The Mayors’ Council Finance and Governance Committee is recommending that any decision on fully tunnelling the extension to UBC only occur after local and third-party contribution agreements have been worked out.

Wednesday, April 20, 2022

Join the 60th Annual Langley Walk

Langley Walk Sign up

The 60th annual Langley Walk is back after two years of occurring virtually. The Walk was started in 1963 by Pete Swensson, the Township of Langley’s first Recreation Director. The Walk switches up locations in both the City and the Township.

Everyone who completes the Walk will get a coveted patch. Some folks have patches that sterch over several decades. There are also other plaque awards to be won.

60th Langley Walk Patch.

You can choose a 5km or 10km walk.

This year’s event takes place:
Sunday, May 1st
12:30 pm
McLeod Athletic Park

You can sign-up for the Walk on the Township of Langley’s website.

Please visit Langley City’s website for more information, including how to volunteer.

Tuesday, April 19, 2022

Metro Vancouver Flood Resiliency Update

Flooding in Langley

As I posted about last month, the Metro Vancouver Regional District has formed a Flood Resiliency Task Force. This task force will act as a convener to ensure that our region is better prepared for future flooding events, which will increase in frequency and severity due to climate change.

The task force is currently working on an engagement process with nine First Nations who currently have communities in the regional district.

I hope that the task force and others involved in flood mitigation work use the Two-Eyed Seeing approach that looks at issues through Indigenous knowledge and ways of knowing combined with Western practices. For more information, you can view the TEDx Talk, “Etuaptmumk: Two-Eyed Seeing.”

So far, the task force has added the following objectives to its mandate:

  • Identify the high-level status of Metro Vancouver infrastructure for flood resiliency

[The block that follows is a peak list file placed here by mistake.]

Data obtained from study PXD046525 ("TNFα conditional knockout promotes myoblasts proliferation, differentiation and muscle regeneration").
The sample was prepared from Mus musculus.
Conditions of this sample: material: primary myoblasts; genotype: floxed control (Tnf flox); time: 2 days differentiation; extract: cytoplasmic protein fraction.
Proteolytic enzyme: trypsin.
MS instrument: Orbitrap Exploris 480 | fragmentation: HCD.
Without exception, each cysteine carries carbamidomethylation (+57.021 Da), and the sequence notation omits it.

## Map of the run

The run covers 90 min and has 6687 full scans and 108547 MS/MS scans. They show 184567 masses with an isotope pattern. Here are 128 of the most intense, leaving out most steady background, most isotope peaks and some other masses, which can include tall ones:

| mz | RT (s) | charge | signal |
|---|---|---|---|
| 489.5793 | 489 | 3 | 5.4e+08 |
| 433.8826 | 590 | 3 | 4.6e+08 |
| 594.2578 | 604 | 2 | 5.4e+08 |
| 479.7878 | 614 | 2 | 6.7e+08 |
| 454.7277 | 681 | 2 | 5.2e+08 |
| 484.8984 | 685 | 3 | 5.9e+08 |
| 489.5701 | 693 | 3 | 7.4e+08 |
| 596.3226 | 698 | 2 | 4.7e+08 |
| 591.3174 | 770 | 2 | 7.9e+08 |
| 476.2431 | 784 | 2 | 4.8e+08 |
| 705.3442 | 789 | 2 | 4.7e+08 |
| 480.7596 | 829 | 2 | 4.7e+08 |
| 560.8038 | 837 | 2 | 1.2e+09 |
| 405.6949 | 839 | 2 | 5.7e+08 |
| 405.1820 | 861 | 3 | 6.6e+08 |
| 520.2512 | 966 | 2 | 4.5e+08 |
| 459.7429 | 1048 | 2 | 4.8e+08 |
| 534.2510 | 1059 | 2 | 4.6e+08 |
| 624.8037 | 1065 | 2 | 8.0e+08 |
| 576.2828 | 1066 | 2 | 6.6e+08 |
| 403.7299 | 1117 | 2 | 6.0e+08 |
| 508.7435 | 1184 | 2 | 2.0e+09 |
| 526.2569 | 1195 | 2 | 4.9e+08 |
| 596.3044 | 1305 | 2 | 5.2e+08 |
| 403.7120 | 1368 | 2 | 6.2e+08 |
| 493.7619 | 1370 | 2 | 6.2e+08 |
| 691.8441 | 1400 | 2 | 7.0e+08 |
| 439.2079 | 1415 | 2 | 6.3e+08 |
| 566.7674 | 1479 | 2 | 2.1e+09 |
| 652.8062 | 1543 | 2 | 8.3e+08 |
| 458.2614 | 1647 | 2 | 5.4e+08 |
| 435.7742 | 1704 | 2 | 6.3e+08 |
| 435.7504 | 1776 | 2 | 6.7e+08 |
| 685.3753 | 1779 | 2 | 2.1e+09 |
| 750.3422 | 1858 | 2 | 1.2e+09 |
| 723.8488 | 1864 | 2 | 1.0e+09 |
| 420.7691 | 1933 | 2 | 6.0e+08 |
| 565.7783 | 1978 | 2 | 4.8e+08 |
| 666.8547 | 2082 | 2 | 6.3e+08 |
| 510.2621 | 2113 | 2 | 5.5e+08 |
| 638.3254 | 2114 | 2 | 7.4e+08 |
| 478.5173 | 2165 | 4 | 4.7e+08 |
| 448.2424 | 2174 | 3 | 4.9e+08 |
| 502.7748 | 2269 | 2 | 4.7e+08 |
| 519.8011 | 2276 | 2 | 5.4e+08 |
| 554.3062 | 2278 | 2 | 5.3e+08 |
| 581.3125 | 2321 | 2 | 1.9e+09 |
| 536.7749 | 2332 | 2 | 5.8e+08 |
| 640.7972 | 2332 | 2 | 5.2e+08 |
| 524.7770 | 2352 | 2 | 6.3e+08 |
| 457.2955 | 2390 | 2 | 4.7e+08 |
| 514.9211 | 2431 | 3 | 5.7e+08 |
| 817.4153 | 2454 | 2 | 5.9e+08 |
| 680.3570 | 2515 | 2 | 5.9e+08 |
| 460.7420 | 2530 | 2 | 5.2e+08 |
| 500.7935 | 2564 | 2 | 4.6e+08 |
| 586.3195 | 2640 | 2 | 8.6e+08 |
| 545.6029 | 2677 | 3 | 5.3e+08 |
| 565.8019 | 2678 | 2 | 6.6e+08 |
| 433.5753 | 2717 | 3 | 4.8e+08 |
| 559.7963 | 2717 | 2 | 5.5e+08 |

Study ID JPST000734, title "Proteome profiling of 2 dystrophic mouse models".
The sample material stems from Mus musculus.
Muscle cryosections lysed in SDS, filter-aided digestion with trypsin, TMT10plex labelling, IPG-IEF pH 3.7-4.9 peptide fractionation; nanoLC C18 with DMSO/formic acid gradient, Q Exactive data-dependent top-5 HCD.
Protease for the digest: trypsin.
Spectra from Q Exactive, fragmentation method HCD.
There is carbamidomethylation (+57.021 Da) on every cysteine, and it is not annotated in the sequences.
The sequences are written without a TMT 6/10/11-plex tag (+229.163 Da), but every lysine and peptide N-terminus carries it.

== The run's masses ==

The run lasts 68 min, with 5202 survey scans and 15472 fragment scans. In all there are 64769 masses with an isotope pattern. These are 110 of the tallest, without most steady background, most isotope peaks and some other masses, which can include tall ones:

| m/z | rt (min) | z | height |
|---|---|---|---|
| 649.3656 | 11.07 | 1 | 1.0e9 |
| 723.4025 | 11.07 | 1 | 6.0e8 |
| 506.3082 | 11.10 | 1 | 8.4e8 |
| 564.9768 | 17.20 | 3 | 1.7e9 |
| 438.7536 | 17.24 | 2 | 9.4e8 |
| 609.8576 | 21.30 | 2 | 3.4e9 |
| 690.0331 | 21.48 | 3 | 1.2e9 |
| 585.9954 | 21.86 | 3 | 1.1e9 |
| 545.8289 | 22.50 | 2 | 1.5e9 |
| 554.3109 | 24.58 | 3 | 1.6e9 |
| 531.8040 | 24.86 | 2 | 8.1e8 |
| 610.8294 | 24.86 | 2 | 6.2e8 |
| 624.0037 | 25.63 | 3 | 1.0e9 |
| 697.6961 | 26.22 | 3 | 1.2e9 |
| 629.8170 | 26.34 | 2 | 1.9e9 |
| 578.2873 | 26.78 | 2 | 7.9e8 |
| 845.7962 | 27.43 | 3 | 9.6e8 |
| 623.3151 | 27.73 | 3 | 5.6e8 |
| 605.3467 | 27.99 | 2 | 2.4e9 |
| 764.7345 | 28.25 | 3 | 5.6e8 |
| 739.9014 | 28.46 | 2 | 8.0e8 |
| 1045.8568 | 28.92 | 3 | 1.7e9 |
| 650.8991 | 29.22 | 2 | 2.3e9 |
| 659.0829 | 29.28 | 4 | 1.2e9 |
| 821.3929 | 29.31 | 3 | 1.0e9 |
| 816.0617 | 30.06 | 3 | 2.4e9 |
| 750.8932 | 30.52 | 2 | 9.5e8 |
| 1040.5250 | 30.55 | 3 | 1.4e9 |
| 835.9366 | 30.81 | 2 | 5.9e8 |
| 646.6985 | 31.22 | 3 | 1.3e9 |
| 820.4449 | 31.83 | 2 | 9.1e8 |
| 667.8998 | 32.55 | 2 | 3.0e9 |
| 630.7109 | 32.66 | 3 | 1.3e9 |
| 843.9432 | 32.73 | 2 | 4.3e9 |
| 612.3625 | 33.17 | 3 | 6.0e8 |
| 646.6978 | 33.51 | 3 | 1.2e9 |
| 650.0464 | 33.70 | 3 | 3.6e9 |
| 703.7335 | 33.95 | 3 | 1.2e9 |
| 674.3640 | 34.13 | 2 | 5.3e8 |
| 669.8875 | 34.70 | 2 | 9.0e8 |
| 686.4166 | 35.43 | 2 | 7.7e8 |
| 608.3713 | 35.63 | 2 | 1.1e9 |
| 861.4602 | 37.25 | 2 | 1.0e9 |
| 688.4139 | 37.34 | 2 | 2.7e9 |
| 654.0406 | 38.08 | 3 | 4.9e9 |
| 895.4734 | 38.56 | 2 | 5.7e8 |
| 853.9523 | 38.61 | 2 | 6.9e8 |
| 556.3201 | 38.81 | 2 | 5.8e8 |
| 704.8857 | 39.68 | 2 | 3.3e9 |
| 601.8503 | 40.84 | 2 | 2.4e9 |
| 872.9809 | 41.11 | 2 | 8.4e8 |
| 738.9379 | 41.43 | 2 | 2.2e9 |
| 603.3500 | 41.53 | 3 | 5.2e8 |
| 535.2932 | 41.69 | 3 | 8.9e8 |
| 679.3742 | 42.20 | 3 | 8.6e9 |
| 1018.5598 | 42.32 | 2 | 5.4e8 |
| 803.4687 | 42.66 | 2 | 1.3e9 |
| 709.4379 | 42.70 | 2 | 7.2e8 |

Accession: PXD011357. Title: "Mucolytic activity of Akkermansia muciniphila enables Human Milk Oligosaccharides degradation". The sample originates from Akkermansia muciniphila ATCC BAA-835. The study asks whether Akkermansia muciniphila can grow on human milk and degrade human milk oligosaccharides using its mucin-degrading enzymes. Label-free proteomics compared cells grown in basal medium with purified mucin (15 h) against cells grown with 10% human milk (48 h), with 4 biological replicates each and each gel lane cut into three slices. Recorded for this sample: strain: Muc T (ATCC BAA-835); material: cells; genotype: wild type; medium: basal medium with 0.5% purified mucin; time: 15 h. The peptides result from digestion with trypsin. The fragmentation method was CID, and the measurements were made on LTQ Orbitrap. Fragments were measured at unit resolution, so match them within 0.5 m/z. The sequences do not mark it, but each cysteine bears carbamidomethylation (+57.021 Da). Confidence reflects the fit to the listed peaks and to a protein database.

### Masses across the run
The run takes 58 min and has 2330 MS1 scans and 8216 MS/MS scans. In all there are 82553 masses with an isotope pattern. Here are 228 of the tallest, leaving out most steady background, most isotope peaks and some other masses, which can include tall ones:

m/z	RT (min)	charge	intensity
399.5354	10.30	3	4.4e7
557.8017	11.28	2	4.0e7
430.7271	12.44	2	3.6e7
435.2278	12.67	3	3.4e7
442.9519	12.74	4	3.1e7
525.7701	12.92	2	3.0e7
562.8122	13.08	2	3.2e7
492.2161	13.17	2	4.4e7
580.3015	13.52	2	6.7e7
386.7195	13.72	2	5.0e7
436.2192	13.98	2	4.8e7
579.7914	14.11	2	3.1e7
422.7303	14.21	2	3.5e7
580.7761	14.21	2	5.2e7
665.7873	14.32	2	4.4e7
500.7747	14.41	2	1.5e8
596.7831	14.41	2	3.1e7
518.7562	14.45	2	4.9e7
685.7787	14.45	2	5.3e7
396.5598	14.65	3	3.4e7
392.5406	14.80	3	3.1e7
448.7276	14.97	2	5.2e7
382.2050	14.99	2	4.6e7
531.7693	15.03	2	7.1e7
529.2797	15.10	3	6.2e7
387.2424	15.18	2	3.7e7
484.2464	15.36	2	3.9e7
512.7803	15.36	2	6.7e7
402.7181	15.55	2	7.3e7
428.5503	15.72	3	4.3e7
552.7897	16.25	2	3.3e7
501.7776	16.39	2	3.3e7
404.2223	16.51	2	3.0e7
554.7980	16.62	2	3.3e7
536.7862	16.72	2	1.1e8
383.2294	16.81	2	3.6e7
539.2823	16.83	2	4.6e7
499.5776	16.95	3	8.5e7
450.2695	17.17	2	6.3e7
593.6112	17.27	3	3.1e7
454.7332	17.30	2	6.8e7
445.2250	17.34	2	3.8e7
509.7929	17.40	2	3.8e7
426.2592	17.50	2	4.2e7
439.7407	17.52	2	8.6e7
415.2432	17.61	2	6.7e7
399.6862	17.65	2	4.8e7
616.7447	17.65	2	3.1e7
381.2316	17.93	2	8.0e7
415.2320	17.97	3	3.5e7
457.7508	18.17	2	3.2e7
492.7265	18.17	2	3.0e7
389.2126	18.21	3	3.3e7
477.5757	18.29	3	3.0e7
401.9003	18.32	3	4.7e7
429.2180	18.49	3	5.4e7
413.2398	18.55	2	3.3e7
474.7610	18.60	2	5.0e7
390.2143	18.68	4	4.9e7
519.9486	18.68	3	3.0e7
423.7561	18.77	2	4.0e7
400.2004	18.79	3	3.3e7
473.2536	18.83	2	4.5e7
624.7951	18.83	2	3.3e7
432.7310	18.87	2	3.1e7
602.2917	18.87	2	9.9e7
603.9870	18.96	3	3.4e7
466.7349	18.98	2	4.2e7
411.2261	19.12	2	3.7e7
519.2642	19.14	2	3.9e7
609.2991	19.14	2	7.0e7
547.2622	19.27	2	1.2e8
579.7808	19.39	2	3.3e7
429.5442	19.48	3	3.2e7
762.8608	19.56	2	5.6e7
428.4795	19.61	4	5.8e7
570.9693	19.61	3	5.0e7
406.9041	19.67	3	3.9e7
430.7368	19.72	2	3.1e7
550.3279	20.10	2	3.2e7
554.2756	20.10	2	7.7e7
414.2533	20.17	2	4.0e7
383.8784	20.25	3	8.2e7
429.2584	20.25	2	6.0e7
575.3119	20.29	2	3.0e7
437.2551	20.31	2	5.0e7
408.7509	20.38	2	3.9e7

• Identify the high-level status of flood risk assessments by member jurisdictions
  • Outreach to diking authorities and committees

The Fraser Basin Council released a draft of the Lower Mainland Flood Management Strategy in January 2021. Based on feedback received about the draft and this fall’s flooding events, work continues with refining the draft strategy.

The province also provided funding to The Fraser Basin Council to create a dikes vulnerability mapping that will create “additional modelling to compare different flood levels with current dike elevations and freeboard to estimate potential for overtopping or breaching and inform future upgrades to reduce the likelihood of overtopping or breaching.”

I will continue to follow the work of this task force and the vital work that it is doing.

Thursday, April 14, 2022

Earth Day in Douglas Park – Fun for the Whole Family

Nicomekl Floodplain

Mark your calendars for Saturday, April 23rd! Earth Day celebrations will be taking place that day in Douglas Park between 10:00 am and 2:00 pm.

There will be activities throughout the day, including the following workshops:

11:00 am - Foraging Walk led by a resident expert

Noon - Balcony Gardening workshop

1:00 pm - Gardening with Kids workshop

There will also be Douglas Park Community Garden tours, strawberry planting giveaways, and free bags of compost made from processed curbside organics.

For more information, please visit Langley City’s website.

Wednesday, April 13, 2022

Metro 2050 Energy Roadmap to a Carbon-Neutral Future. More Electricity, Less Natural Gas.

BC Hydro Power Station near Boundary Bay Dyke Trail

The Metro Vancouver Regional District is creating ten roadmaps to help our region become carbon-neutral by 2050. While the Regional District does have authority over certain aspects of air quality regulation in Metro Vancouver, these roadmaps are more about providing advice and suggestions on how our region could become carbon neutral. It is not a regulatory document. Local governments have an essential role in creating a carbon-neutral region, but it will also require the full support of both the provincial and federal governments.

One of Metro Vancouver’s latest draft roadmaps is around energy systems. The draft roadmap has six major points. I’ve outlined some goals within each: